As the oldest, operating Major League Ballpark, Fenway Park will be celebrating its 100th anniversary in the New Year with a series of special programs to commemorate the history of sports, music and community events that have been hosted at this location over the past one hundred years.
Fenway Park, located on Yawkey Way, was designed by the Osborne Engineering Corporation and officially opened on April 20, 1912. It is currently being considered by the National Parks Service for the National Register of Historic Places; a decision that may come out as soon as early 2012. Approval of the application would result in a big step for the preservation of Fenway Park, a development many loyal Bostonians would love to see for this jewel of a landmark. As one of two remaining classic-style ballparks, with the other being Wrigley Field in Chicago, Fenway Park originally had the smallest seating capacity out of all of the major league ballparks in the country. However, with gradual expansions and alterations over the past century, that is no longer the case. The Park has grown from 33,513 seats to almost 40,000 since its opening in 1912.
Key structural features of Fenway include: The Green Monster, the wall located at the edge of left field measuring 37 feet and 2 inches in height which serves as a popular target for right-handed hitters; The Triangle, where the intersection of outfield walls form a unique kink in the stadium seating and is used to conventionally mark the center field distance from home plate; and the Lone Red Seat, placed in the right field bleachers to mark and commemorate the longest home run ever hit at Fenway Park that flew 502 feet from home and hit a spectator in the head.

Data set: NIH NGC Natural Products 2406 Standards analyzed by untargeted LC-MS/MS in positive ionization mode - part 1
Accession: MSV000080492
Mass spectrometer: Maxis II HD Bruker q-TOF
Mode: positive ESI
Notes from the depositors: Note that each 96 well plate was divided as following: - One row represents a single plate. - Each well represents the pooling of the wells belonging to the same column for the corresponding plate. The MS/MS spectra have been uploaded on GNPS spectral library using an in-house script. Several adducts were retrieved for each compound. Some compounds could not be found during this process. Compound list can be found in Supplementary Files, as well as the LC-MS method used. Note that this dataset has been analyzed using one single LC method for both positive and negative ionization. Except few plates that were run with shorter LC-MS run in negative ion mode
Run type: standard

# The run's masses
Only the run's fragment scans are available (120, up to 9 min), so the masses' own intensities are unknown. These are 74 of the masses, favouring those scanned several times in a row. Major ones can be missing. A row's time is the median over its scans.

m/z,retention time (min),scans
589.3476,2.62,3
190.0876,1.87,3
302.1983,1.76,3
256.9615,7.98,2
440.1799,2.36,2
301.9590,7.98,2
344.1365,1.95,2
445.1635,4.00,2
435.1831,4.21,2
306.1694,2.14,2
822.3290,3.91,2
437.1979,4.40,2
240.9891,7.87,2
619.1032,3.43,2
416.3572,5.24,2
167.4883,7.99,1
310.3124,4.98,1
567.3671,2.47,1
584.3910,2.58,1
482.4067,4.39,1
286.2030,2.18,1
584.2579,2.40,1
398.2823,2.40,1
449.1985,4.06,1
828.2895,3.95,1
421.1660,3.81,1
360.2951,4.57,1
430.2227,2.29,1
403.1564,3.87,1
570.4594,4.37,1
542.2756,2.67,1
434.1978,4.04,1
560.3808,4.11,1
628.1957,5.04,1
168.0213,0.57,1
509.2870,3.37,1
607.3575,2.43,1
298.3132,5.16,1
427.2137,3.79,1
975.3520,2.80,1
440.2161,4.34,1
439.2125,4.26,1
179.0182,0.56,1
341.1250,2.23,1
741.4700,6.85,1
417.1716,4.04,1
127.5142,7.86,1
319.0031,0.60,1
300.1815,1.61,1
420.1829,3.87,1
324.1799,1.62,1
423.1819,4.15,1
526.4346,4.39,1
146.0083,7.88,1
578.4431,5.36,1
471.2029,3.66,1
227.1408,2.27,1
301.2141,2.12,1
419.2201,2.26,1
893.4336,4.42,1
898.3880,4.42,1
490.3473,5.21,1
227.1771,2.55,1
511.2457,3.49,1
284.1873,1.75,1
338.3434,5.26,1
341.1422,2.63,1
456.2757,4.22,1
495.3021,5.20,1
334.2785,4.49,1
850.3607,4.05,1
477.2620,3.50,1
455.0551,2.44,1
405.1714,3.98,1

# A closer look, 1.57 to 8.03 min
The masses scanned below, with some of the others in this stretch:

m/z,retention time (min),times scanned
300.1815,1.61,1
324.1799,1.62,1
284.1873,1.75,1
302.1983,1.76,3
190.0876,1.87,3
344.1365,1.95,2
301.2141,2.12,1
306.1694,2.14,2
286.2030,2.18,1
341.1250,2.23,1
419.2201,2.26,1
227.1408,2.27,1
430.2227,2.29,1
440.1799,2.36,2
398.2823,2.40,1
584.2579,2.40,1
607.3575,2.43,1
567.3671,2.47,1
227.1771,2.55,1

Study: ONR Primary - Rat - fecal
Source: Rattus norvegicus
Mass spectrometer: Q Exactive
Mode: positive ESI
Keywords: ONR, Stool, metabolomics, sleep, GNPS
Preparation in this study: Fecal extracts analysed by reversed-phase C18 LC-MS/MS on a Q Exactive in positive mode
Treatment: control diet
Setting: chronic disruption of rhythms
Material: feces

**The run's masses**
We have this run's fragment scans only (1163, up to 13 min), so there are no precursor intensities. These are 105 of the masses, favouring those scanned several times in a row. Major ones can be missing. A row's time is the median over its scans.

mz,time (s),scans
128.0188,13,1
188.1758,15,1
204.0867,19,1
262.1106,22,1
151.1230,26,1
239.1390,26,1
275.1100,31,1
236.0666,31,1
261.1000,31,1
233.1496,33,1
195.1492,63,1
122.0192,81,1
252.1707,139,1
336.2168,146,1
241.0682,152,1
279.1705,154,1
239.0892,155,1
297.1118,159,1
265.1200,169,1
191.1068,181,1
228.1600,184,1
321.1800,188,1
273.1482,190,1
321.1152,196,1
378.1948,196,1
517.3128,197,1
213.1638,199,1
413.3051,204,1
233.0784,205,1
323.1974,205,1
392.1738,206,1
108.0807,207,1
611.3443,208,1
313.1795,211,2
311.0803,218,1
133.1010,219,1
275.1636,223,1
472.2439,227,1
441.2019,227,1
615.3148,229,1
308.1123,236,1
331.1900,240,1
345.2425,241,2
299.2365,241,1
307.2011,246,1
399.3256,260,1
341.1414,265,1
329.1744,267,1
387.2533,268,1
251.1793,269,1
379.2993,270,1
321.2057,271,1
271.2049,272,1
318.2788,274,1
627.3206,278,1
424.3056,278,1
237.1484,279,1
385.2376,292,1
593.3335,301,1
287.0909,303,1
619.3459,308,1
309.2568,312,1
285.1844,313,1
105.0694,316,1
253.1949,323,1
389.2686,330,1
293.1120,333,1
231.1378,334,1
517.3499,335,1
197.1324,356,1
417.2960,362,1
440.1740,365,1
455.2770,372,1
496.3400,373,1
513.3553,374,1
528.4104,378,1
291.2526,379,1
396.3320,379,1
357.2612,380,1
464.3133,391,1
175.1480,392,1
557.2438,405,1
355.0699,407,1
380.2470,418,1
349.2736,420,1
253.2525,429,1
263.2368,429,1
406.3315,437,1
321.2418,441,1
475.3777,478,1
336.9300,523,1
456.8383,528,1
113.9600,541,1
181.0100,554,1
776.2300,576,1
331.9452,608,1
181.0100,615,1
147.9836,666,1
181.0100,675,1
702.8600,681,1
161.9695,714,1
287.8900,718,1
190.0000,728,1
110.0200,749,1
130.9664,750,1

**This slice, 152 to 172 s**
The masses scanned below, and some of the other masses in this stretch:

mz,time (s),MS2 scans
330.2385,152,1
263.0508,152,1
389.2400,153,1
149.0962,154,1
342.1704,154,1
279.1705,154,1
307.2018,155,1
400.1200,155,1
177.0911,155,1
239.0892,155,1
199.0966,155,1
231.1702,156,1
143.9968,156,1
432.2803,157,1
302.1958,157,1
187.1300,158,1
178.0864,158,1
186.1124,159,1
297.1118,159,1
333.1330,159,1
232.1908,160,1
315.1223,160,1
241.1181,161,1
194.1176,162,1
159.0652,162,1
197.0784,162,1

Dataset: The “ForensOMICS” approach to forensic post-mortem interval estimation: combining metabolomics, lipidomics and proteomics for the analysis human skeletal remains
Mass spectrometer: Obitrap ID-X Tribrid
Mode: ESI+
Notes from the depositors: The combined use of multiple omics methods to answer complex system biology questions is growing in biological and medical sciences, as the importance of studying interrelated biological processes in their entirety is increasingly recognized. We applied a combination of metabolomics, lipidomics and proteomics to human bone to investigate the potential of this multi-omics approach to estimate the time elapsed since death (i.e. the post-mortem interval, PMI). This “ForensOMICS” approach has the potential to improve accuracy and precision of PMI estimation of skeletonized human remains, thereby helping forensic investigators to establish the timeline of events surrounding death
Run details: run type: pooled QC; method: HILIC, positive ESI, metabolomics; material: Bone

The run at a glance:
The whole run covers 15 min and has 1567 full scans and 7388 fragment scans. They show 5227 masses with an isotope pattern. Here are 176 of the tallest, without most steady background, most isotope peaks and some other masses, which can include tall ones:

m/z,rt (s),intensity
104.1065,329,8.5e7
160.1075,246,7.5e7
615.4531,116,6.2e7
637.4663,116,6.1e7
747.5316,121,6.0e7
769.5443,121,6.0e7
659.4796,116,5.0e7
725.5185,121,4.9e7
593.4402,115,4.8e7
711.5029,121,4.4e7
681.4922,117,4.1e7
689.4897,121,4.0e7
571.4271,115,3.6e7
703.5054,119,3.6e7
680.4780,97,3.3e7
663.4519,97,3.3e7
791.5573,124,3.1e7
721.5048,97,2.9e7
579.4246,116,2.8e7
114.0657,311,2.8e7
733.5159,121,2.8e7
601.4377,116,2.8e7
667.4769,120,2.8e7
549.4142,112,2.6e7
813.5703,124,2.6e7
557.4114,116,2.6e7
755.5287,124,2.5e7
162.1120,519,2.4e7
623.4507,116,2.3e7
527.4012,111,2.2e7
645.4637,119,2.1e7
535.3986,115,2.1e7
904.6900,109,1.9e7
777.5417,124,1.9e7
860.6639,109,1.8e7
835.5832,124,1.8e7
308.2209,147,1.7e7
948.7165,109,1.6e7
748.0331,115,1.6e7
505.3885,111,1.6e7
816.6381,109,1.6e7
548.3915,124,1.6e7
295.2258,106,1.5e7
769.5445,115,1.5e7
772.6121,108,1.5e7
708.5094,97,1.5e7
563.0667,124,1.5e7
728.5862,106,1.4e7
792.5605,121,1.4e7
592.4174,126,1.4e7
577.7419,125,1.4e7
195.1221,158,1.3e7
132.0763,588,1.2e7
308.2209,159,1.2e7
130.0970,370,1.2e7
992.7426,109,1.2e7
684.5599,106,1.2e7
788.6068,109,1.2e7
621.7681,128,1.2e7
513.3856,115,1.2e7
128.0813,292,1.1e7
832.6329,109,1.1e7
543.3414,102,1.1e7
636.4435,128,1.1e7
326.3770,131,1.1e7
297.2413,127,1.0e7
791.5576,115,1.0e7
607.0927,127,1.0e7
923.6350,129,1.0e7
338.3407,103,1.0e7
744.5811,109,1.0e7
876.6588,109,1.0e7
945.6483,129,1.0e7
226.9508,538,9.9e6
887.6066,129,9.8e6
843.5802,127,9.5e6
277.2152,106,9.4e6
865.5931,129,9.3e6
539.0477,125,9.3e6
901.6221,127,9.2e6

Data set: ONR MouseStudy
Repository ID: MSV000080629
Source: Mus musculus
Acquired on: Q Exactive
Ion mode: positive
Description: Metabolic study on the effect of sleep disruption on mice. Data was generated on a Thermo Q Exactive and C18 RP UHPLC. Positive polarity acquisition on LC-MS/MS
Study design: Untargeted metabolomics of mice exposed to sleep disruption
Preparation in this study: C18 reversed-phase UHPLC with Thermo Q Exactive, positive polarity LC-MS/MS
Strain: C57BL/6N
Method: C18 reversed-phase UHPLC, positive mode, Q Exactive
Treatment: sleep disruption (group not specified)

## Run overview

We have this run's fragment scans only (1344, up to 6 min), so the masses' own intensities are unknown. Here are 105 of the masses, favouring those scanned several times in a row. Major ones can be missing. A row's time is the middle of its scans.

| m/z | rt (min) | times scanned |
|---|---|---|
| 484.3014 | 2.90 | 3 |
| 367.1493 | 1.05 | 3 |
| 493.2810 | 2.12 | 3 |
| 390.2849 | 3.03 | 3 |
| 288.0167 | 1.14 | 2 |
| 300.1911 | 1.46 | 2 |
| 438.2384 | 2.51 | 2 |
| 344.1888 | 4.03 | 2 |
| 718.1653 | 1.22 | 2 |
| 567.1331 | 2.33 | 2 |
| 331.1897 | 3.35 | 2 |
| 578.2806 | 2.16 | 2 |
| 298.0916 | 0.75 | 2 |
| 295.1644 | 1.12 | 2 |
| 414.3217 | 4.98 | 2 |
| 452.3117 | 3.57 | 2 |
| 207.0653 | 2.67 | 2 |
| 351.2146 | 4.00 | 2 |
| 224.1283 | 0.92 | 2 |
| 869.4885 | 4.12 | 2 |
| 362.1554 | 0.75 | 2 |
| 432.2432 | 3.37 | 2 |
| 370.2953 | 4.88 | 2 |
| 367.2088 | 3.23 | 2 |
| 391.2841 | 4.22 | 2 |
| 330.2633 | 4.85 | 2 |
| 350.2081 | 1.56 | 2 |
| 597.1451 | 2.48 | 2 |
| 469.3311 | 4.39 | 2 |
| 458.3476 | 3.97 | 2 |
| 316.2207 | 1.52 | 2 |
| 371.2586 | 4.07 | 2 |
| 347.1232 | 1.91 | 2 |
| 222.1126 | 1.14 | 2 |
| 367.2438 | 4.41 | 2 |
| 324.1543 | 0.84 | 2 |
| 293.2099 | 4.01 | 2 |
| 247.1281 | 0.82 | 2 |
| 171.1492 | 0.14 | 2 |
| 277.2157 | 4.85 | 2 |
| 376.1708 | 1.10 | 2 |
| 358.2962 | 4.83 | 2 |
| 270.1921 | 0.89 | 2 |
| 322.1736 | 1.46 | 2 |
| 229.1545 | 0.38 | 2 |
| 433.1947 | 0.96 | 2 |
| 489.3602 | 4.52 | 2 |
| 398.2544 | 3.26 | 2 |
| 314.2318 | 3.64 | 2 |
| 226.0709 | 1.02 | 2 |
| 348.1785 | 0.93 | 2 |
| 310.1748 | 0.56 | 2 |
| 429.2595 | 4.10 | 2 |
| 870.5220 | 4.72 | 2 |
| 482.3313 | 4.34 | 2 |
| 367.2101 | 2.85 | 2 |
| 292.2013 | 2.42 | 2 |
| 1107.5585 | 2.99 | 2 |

To celebrate the Park’s centennial, the Red Sox have arranged for many events to occur throughout the year, according to ESPN Boston and Boston.com, beginning with the actual anniversary being observed on April 20, 2012 with a repeat of Fenway Park’s first major league opening game against the New York Yankees (then Highlanders) at 3:05pm. The Red Sox have begun their charitable campaign, “100 Acts of Kindness”, which involved many community and volunteer, events and donations to notable charities and establishments. The team will also be forming a non-profit organization named the Preserve Fenway Park Fund, in the hopes of raising money to preserve and display historic artifacts in the ballpark, from architectural plans to baseballs to other memorabilia, such as tickets, bases and pennants. Most of these artifacts will be on display at Fenway Park throughout the 2012 season, starting at the Open House on April 19, 2012 when fans can enter the Park free of charge to view and experience the history for themselves.
Photo by Aidan C. Siegel, Wikipedia.